I used to think “Lorna needs X before Y is reasonable to ask for.” Then I saw them give minis to characters like Lockjaw and Multiple Man, and ignore her as part of the Magnus family and try to replace her, and undermine her to promote Havok on Blue and subsequent work.

I’ve learned that if you give Marvel an excuse to hold her back, they will absolutely run with it. An “unreasonable” demand is only “unreasonable” because Marvel thinks she doesn’t deserve that level of respect and likewise doesn’t have enough respect for her fans to pursue it.

This is everything I can think of at time of writing. I will add to this post if anything more comes to mind. Feel free to reach out via Tumblr/Twitter or the contact form on here if you have any I’ve missed.

Ramble on Polaris/Marvel

This has no special title because it’s a free flow of thoughts about the two. I don’t know where it’s going, it’s just going.

Lorna has more value that Marvel knows. That’s the biggest secret. She’s a flex point for much of the present and future, and the fact is, Marvel’s blindness means they don’t see just how much influence the character has. WITHOUT them.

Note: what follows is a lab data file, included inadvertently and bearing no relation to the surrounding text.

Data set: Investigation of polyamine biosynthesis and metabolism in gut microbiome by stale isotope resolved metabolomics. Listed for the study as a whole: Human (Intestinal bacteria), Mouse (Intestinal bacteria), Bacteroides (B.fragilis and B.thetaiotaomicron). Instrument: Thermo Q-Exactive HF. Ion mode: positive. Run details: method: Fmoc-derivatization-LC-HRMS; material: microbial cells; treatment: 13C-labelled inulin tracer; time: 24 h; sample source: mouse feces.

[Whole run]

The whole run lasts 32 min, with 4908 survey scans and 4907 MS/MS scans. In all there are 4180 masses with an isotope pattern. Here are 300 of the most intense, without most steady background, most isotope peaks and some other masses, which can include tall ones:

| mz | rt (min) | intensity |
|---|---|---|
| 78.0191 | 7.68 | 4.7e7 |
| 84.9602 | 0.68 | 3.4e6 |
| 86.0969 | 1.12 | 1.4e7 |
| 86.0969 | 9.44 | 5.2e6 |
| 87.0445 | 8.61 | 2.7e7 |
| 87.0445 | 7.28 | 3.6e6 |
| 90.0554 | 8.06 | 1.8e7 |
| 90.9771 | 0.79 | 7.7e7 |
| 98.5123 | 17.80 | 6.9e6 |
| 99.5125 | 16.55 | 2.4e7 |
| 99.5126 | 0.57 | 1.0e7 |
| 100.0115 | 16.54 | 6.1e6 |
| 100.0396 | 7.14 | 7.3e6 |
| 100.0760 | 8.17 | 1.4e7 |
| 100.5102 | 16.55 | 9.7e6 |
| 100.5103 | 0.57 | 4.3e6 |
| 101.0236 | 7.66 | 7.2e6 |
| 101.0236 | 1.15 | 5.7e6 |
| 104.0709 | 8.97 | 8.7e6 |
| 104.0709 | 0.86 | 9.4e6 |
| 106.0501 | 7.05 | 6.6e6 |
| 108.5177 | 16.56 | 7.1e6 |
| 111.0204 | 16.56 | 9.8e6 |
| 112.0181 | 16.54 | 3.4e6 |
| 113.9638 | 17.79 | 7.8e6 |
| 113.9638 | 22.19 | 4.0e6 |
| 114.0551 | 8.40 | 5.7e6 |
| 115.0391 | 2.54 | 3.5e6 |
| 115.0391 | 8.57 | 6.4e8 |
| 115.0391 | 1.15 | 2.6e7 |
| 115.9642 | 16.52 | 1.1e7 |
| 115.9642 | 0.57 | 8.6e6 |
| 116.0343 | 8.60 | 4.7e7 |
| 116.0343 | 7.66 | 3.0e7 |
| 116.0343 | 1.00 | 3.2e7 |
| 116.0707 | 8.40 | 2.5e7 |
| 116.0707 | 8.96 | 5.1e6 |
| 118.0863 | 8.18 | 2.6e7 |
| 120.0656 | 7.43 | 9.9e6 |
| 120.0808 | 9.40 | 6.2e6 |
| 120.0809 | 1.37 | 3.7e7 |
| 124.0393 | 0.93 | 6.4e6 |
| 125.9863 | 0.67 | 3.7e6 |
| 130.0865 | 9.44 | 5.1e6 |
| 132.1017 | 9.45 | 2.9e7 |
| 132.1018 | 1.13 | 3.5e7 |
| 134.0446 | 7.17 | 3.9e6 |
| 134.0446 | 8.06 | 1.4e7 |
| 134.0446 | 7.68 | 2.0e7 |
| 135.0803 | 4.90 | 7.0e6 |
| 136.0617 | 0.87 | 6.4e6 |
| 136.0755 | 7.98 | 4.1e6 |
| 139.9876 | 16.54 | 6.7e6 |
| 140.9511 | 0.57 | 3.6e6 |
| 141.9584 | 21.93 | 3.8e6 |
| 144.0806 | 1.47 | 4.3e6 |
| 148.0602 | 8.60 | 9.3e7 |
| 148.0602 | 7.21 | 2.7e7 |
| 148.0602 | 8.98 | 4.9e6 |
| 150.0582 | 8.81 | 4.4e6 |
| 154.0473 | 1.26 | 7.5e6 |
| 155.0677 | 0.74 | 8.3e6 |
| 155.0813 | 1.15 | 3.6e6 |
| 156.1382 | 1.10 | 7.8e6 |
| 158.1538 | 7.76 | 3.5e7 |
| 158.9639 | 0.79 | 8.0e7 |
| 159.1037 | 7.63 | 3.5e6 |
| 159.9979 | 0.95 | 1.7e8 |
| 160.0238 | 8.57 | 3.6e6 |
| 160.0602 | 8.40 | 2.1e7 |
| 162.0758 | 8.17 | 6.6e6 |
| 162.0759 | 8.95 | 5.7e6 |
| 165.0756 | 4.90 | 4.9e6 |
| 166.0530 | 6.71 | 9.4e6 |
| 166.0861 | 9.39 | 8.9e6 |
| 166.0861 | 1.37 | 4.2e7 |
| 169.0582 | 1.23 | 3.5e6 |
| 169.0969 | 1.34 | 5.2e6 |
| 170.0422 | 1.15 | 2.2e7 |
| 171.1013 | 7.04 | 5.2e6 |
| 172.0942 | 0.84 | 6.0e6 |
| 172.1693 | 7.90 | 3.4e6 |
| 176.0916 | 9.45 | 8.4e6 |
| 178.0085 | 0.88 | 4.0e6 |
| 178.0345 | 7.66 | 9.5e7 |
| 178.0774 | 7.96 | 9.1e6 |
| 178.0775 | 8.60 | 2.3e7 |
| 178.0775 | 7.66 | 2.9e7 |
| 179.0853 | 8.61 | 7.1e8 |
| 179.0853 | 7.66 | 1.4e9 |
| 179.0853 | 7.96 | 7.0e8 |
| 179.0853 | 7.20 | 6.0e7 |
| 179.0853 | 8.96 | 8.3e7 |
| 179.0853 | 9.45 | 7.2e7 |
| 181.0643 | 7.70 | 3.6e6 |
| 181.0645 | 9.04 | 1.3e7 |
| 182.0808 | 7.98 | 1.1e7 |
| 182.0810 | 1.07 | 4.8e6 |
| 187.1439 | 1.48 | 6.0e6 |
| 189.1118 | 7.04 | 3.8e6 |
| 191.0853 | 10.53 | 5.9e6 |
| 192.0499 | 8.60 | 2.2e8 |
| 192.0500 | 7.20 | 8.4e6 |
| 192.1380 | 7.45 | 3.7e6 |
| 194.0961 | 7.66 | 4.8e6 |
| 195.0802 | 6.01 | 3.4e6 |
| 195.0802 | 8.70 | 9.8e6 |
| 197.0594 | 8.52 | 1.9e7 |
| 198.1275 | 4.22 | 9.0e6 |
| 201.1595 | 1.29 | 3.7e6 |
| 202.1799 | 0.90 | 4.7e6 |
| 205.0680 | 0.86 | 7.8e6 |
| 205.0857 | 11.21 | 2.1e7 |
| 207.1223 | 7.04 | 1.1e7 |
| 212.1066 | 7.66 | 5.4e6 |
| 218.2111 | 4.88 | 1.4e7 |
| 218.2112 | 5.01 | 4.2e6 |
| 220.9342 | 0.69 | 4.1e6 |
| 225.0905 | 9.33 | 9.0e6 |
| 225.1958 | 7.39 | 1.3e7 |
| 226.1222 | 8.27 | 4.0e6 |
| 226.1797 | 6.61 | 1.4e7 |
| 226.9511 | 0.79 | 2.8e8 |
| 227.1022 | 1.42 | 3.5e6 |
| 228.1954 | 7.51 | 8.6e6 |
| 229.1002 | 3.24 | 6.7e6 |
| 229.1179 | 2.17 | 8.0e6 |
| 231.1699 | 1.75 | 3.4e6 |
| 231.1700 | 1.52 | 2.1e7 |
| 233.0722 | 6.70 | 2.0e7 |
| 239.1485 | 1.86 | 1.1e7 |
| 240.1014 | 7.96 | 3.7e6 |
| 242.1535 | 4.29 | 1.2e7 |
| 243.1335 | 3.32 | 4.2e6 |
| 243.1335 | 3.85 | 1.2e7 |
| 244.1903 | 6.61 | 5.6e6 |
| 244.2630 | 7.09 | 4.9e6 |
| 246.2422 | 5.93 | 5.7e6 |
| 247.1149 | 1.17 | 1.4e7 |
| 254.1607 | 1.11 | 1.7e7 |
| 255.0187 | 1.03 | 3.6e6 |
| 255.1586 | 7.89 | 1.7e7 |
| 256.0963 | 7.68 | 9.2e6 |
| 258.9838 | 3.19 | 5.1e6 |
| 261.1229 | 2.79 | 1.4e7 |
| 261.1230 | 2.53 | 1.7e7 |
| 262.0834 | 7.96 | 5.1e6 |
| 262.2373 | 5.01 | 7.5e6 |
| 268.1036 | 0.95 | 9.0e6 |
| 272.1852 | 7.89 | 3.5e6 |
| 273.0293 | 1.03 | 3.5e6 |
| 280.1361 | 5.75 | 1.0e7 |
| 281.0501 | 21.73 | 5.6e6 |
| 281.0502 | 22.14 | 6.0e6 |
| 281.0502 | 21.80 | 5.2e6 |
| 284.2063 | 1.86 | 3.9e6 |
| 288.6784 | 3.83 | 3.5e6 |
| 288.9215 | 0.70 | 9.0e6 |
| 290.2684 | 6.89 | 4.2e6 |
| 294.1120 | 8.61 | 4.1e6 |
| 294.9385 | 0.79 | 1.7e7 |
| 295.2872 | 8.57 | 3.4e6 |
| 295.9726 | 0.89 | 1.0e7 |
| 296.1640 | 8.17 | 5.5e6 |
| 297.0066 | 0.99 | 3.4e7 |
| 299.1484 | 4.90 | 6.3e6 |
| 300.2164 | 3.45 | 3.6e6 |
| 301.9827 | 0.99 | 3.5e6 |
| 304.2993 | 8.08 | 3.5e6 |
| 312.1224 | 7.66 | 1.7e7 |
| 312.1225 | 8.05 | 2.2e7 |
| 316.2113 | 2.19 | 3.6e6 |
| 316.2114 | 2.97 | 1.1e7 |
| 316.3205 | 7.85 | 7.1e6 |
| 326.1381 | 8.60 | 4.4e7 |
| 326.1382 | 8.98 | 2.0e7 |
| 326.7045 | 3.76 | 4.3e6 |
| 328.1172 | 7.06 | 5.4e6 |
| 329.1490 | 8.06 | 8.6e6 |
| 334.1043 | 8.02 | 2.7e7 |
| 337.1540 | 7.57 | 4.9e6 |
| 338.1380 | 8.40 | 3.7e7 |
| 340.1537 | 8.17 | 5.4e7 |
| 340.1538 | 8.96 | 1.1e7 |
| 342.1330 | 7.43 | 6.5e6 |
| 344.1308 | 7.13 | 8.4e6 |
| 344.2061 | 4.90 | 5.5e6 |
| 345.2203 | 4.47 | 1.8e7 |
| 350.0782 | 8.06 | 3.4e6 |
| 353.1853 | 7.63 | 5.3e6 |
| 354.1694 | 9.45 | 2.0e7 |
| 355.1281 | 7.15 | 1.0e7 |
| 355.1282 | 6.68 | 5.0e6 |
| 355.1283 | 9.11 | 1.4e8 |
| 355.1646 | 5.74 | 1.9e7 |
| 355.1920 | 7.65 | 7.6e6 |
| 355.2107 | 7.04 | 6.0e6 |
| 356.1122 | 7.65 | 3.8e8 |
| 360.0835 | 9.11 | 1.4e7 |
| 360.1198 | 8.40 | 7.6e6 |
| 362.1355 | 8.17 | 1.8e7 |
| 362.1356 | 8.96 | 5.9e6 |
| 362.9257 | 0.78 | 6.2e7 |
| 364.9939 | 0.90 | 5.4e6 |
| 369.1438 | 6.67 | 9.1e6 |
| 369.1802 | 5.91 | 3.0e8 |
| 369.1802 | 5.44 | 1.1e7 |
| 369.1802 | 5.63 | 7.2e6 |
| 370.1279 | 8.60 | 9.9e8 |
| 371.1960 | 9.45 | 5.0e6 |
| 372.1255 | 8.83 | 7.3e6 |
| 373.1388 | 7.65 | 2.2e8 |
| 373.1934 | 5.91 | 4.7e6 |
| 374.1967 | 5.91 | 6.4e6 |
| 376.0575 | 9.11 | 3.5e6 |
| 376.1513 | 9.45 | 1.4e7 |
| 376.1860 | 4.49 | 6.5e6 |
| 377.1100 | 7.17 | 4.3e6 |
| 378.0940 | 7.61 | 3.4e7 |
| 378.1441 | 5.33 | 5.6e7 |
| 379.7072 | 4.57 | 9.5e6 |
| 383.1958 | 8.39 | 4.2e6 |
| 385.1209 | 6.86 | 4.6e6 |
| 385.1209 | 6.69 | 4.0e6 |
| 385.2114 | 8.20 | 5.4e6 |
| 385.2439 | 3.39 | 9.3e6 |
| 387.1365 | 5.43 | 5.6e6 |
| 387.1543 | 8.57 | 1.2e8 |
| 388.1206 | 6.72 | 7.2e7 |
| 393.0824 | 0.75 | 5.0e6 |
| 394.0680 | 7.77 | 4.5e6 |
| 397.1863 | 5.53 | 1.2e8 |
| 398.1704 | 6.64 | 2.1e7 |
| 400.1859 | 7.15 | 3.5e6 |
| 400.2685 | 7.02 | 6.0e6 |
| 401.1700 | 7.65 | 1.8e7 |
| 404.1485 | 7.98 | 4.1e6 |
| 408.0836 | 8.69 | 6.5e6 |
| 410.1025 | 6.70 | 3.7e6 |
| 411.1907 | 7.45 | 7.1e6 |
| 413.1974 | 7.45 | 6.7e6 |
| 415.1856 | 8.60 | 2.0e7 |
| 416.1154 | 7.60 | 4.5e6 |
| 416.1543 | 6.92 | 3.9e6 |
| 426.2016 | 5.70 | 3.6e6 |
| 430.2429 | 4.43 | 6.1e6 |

Lorna doesn’t really need Marvel. Of course, I’ll still complain about poor treatment and disrespect by the company, but ultimately she’s doing her thing. She’s reaching people and entities Marvel can’t even see.

I know this fact because through my fandom, I see so much of what Lorna offers that Marvel doesn’t. I see the connections. The influence. They’re not looking at her, they’re looking at a mix of the broad strokes and other characters they like and care about more.